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Vol 03 No. 03 - December 1925

Burnet County Pioneers

Account of E. E. Brooks, and his wife pion­eers of Burnet county, TX. He was born in a log cabin in Arkansas and came with his parents who settled in Burnet county where the town of Burnet now stands. It was then called Fort Crogan and was on the extreme bor­der of civilization. Here they decided to stop, and carve a home out of the, then, wilderness of Texas. Brooks relates many thrilling experiences with Indians when it took men and women of courage to remain in their frontier homes and withstand the hardships of early days in that section. Be­fore coming to Burnet, Brook's parents camp­ed for a time near where Georgetown now stands, until they could decide upon a per­manent location It was there they had their first experience with Indians.

One day Mrs. Brooks with her three chil­dren, was left alone while her husband and some other men were off splitting out boards to build more room to the house (people in those days grew careless from the very familiarity of danger), and she walked to the door which was on the north side of the house overlooking the valley and saw a party of men on horseback, rapidly ap­proaching. She thought at first they were cow hunters, but felt some uneasiness and soon took another look, when to her horror she discovered that they were Indians. She ran to her children and cried out in agony of her soul: "Indians!" By this time the Indians had dashed up and dismounted, fill­ing the house and yard, there being about 40 In number. She had no hope to escape and could only await her fate. The eldest boy and girl crawled behind a large chest...

One of the Indians who seemed to be the leader said to: Mrs. Brooks in English: "We want bread", and although she thought she read her doom in their hideously painted faces and blood-thirsty looks, the heroic woman never lost her presence of mind. She implored the Indians who had addressed her in English to spare her children. The In­dian who had spoken English came over and sat down on the other side of her with her baby in her arms. Then another one came and sat down on the other side of her and one in front. With their spears and tomahawks and war paint they presented a fearful sight. The one in front of her reached for her baby. (The baby is now Mrs. J. K. Daugherty of Marble Falls.' The mother pressed the baby to her bosom. They took hold of the child and tried to tear it from her, but with a mother's desperate ef­fort to save her child, she clung to it, plead­ing for its life until she thought they would surely pull its little body in two. She let go and folded her arms in despair…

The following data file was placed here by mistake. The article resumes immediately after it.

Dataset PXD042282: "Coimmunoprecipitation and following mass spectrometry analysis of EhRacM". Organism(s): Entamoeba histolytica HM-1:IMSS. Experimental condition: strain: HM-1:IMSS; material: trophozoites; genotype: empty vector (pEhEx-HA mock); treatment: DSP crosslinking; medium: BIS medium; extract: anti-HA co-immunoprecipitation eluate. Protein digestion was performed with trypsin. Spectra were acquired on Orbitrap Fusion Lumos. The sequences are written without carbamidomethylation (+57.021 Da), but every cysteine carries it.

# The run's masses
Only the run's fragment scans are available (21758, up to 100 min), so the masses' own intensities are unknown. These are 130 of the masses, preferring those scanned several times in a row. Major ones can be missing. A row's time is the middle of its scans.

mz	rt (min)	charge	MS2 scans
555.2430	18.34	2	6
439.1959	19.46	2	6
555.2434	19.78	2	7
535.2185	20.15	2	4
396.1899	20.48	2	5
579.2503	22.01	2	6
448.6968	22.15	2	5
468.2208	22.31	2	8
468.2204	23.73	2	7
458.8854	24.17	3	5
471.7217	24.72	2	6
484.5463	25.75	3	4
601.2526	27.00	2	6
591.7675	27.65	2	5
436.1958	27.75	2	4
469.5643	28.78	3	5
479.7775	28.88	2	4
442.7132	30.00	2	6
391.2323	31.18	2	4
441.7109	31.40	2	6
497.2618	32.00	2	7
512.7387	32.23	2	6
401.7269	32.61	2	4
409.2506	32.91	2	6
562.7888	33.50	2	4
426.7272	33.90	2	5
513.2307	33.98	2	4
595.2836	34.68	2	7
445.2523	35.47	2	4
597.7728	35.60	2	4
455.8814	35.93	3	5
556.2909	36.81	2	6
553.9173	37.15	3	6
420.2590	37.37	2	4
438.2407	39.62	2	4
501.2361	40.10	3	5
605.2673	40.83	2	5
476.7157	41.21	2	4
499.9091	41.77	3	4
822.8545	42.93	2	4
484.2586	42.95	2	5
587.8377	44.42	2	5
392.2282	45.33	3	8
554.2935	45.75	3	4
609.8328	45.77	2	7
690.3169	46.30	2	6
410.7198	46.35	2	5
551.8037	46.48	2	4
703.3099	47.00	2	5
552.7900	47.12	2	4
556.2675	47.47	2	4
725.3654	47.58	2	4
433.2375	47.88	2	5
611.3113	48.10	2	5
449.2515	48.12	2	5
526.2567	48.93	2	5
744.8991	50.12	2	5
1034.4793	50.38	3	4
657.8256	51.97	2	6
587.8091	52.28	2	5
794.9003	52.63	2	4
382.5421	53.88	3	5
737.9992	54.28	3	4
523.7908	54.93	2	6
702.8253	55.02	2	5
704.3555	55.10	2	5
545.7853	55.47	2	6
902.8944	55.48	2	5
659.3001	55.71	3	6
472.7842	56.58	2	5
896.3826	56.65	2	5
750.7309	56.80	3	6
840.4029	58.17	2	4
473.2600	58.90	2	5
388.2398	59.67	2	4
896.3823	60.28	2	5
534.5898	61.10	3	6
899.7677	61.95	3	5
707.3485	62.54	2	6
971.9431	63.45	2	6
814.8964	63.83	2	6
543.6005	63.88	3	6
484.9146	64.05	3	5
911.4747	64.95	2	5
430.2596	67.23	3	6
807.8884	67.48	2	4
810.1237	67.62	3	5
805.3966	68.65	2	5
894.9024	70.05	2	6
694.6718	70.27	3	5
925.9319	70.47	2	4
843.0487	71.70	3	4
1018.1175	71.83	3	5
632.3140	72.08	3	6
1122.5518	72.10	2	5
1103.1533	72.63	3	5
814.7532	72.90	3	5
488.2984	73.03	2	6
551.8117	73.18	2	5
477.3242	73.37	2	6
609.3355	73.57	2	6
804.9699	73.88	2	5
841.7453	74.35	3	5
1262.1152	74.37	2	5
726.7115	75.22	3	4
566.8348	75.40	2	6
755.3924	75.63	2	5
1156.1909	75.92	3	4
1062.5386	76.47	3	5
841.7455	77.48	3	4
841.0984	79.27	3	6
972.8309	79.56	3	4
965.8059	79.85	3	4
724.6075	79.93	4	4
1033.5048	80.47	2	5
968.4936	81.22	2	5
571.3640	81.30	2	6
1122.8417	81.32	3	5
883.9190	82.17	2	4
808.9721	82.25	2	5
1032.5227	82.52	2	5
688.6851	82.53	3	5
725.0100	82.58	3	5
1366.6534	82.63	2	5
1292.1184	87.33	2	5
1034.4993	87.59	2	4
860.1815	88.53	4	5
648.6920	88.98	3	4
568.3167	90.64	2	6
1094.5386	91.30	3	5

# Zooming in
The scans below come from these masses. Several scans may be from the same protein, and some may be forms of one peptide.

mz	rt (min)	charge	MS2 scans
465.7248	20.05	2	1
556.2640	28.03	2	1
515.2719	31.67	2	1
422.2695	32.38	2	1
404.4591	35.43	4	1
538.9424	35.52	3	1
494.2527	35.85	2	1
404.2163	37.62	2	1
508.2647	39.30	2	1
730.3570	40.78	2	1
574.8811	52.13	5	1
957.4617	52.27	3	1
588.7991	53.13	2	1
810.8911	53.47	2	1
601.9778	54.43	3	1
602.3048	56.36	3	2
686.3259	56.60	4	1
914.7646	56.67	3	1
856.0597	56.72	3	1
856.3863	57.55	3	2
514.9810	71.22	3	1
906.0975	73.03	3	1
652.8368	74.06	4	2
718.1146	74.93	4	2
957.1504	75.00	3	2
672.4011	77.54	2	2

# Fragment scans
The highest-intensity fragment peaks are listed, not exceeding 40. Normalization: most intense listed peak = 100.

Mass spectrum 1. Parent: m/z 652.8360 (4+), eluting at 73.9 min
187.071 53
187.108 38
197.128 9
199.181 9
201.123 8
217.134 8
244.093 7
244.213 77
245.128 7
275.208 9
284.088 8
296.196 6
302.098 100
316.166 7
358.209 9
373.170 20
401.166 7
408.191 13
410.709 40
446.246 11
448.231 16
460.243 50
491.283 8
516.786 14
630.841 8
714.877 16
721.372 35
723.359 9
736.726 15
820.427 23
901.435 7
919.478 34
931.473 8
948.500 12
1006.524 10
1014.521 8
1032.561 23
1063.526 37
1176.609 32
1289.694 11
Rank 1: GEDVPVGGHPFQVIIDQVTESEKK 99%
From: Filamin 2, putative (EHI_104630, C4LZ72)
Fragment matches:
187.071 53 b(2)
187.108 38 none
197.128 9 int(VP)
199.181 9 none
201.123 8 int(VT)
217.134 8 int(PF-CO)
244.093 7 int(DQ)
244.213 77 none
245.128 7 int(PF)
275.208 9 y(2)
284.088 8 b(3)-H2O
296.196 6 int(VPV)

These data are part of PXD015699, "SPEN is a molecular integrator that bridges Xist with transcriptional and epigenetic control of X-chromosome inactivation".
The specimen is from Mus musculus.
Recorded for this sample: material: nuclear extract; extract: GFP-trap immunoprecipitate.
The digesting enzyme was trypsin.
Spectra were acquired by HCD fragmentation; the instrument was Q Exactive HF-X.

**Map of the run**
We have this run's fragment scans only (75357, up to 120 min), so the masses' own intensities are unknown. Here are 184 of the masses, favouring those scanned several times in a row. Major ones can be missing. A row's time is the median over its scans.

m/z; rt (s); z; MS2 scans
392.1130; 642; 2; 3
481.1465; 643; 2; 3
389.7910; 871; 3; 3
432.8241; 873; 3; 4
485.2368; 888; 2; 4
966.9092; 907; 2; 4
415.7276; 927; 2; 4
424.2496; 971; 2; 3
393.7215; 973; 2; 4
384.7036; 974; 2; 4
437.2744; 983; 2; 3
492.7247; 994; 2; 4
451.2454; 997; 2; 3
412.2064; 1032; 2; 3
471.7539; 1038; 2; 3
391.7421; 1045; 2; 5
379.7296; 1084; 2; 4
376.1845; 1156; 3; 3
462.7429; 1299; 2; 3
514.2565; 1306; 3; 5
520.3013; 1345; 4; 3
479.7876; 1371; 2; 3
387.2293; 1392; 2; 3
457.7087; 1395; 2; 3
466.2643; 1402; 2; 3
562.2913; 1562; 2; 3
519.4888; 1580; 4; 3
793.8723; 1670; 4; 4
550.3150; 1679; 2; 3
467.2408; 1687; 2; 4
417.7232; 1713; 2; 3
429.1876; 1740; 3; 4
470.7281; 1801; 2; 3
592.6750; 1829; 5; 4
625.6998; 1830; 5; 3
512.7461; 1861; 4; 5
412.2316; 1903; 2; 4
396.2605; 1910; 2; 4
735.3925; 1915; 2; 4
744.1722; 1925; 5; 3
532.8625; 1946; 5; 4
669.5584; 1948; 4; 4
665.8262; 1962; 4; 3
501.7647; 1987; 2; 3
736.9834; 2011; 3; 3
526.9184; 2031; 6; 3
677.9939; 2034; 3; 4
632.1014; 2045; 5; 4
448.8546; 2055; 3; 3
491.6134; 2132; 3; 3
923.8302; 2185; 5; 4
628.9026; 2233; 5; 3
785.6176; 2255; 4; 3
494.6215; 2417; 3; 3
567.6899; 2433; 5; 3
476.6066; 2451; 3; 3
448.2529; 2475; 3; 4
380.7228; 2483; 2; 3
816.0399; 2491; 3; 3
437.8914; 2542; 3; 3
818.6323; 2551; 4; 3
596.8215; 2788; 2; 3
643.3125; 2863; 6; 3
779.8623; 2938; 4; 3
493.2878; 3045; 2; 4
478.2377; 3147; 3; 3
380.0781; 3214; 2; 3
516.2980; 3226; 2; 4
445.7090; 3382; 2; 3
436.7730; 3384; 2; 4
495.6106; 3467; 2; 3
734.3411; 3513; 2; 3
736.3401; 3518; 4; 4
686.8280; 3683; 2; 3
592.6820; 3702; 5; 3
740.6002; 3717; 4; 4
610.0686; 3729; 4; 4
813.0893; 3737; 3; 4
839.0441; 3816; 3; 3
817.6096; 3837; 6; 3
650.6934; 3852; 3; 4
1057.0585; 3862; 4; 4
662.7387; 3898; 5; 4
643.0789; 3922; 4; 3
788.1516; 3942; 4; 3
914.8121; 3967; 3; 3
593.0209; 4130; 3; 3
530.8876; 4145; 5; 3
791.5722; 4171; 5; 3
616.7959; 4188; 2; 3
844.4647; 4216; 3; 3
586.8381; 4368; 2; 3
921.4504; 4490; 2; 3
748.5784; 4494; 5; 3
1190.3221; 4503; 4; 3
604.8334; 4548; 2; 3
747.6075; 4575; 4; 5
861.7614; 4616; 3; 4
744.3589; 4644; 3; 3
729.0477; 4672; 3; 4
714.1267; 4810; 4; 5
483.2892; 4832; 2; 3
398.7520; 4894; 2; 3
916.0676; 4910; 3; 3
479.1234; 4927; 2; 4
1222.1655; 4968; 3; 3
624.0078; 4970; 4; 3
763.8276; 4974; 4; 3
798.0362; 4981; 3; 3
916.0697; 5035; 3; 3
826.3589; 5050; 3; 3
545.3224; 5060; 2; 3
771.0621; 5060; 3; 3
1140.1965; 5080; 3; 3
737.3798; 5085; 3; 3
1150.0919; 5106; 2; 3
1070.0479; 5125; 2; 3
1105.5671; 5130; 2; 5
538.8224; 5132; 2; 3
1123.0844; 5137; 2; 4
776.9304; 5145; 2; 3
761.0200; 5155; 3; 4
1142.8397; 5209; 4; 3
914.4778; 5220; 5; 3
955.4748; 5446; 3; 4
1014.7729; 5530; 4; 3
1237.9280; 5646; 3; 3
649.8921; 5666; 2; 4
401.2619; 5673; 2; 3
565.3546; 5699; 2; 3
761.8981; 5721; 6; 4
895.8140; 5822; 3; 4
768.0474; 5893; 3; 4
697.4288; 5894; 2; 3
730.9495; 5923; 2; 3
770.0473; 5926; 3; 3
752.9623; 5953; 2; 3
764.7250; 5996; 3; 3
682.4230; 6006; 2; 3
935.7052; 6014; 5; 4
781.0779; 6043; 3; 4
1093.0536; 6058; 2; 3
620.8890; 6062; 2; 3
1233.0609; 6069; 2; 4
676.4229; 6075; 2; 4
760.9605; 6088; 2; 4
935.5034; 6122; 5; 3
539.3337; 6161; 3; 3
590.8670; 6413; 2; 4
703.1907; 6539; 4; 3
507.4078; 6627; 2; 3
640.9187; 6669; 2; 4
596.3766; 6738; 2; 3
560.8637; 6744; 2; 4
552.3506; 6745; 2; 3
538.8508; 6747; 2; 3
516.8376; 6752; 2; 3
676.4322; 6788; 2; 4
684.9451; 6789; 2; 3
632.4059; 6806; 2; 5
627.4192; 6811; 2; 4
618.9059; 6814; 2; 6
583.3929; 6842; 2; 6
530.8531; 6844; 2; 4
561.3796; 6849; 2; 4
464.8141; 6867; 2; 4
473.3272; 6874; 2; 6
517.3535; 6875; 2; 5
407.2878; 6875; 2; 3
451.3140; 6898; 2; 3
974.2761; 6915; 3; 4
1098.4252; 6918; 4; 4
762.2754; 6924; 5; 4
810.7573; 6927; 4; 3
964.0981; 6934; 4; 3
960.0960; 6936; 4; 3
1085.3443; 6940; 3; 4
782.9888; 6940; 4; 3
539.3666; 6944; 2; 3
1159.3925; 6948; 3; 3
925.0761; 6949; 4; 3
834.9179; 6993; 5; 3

Further mentions: Elihu Casner, who lived 6 miles from the Brooks farm , Wofford Johnson and family , Mr. Casner , Mrs. Johnson. threw her baby into a clump of bushes where it was found alive the following morning, being the only mem­ber of the family that escaped.


E. A (Pat) Paffrath, of Fort Worth, a veteran pioneer plainsman offers a narrative of Indian and buffalo hunting in the 1870’s

"When I went to the Panhandle in 1876," he said, "I drove a herd of cattle belonging to Smith & Adams from South Texas to Fort Belknap and after delivering them decided to go to the buffalo ranges and hunt. Buffalo were being killed in large numbers and there was good profit in the hides. "I recall the incident of the rescue of the white woman, Cynthia Ann Parker, from the Indians," continued the old plainsman. "She was carried off by the Comanches when about 12 years old, and afterward, as the wife of Quanah Parker, the latter-day chief of the Comanches. She was a grown woman when rescued by Governor Sul Ross, who was then a Texas Ranger. Governor Ross and his followers had a fight with the Indians at a point between Quanah and Crowell, and found Cynthia Ann and her young daughter in the party. The chief, who was the father of Quanah Parker, was killed during the battle and the white woman was taken back to the settlement.

"The last Indian killed in Southwest Texas", continued the old plainsman, reminiscently, "was a Kiowa who was shot by Captain Arrington's rangers west of Quanah - in 1879, and his death brought about a raid by the Kiowas into that section in the way of reprisal. The last white man killed was named Earl and he was slain east of Quanah by the band of Kiowas which came down from the reservation to avenge the death of one of their number killed a thort time before in the same locality by the rangers. Earl had just arrived in the country and I met him and talked to him at the headquarters of the R2 ranch the night he was killed. He was traveling with Fred and Joe Estes and knew little about the habits of Indians. I warned the little pasty not to leave the ranch that night, as I had been informed that about thirty-five Kiowas was out on a raiding expedition bent on vengeance and that traveling might be dangerous. They did not listen to me, however, but continued their journey toward Quanah, and Earl lost his life.'

First House At Old Washington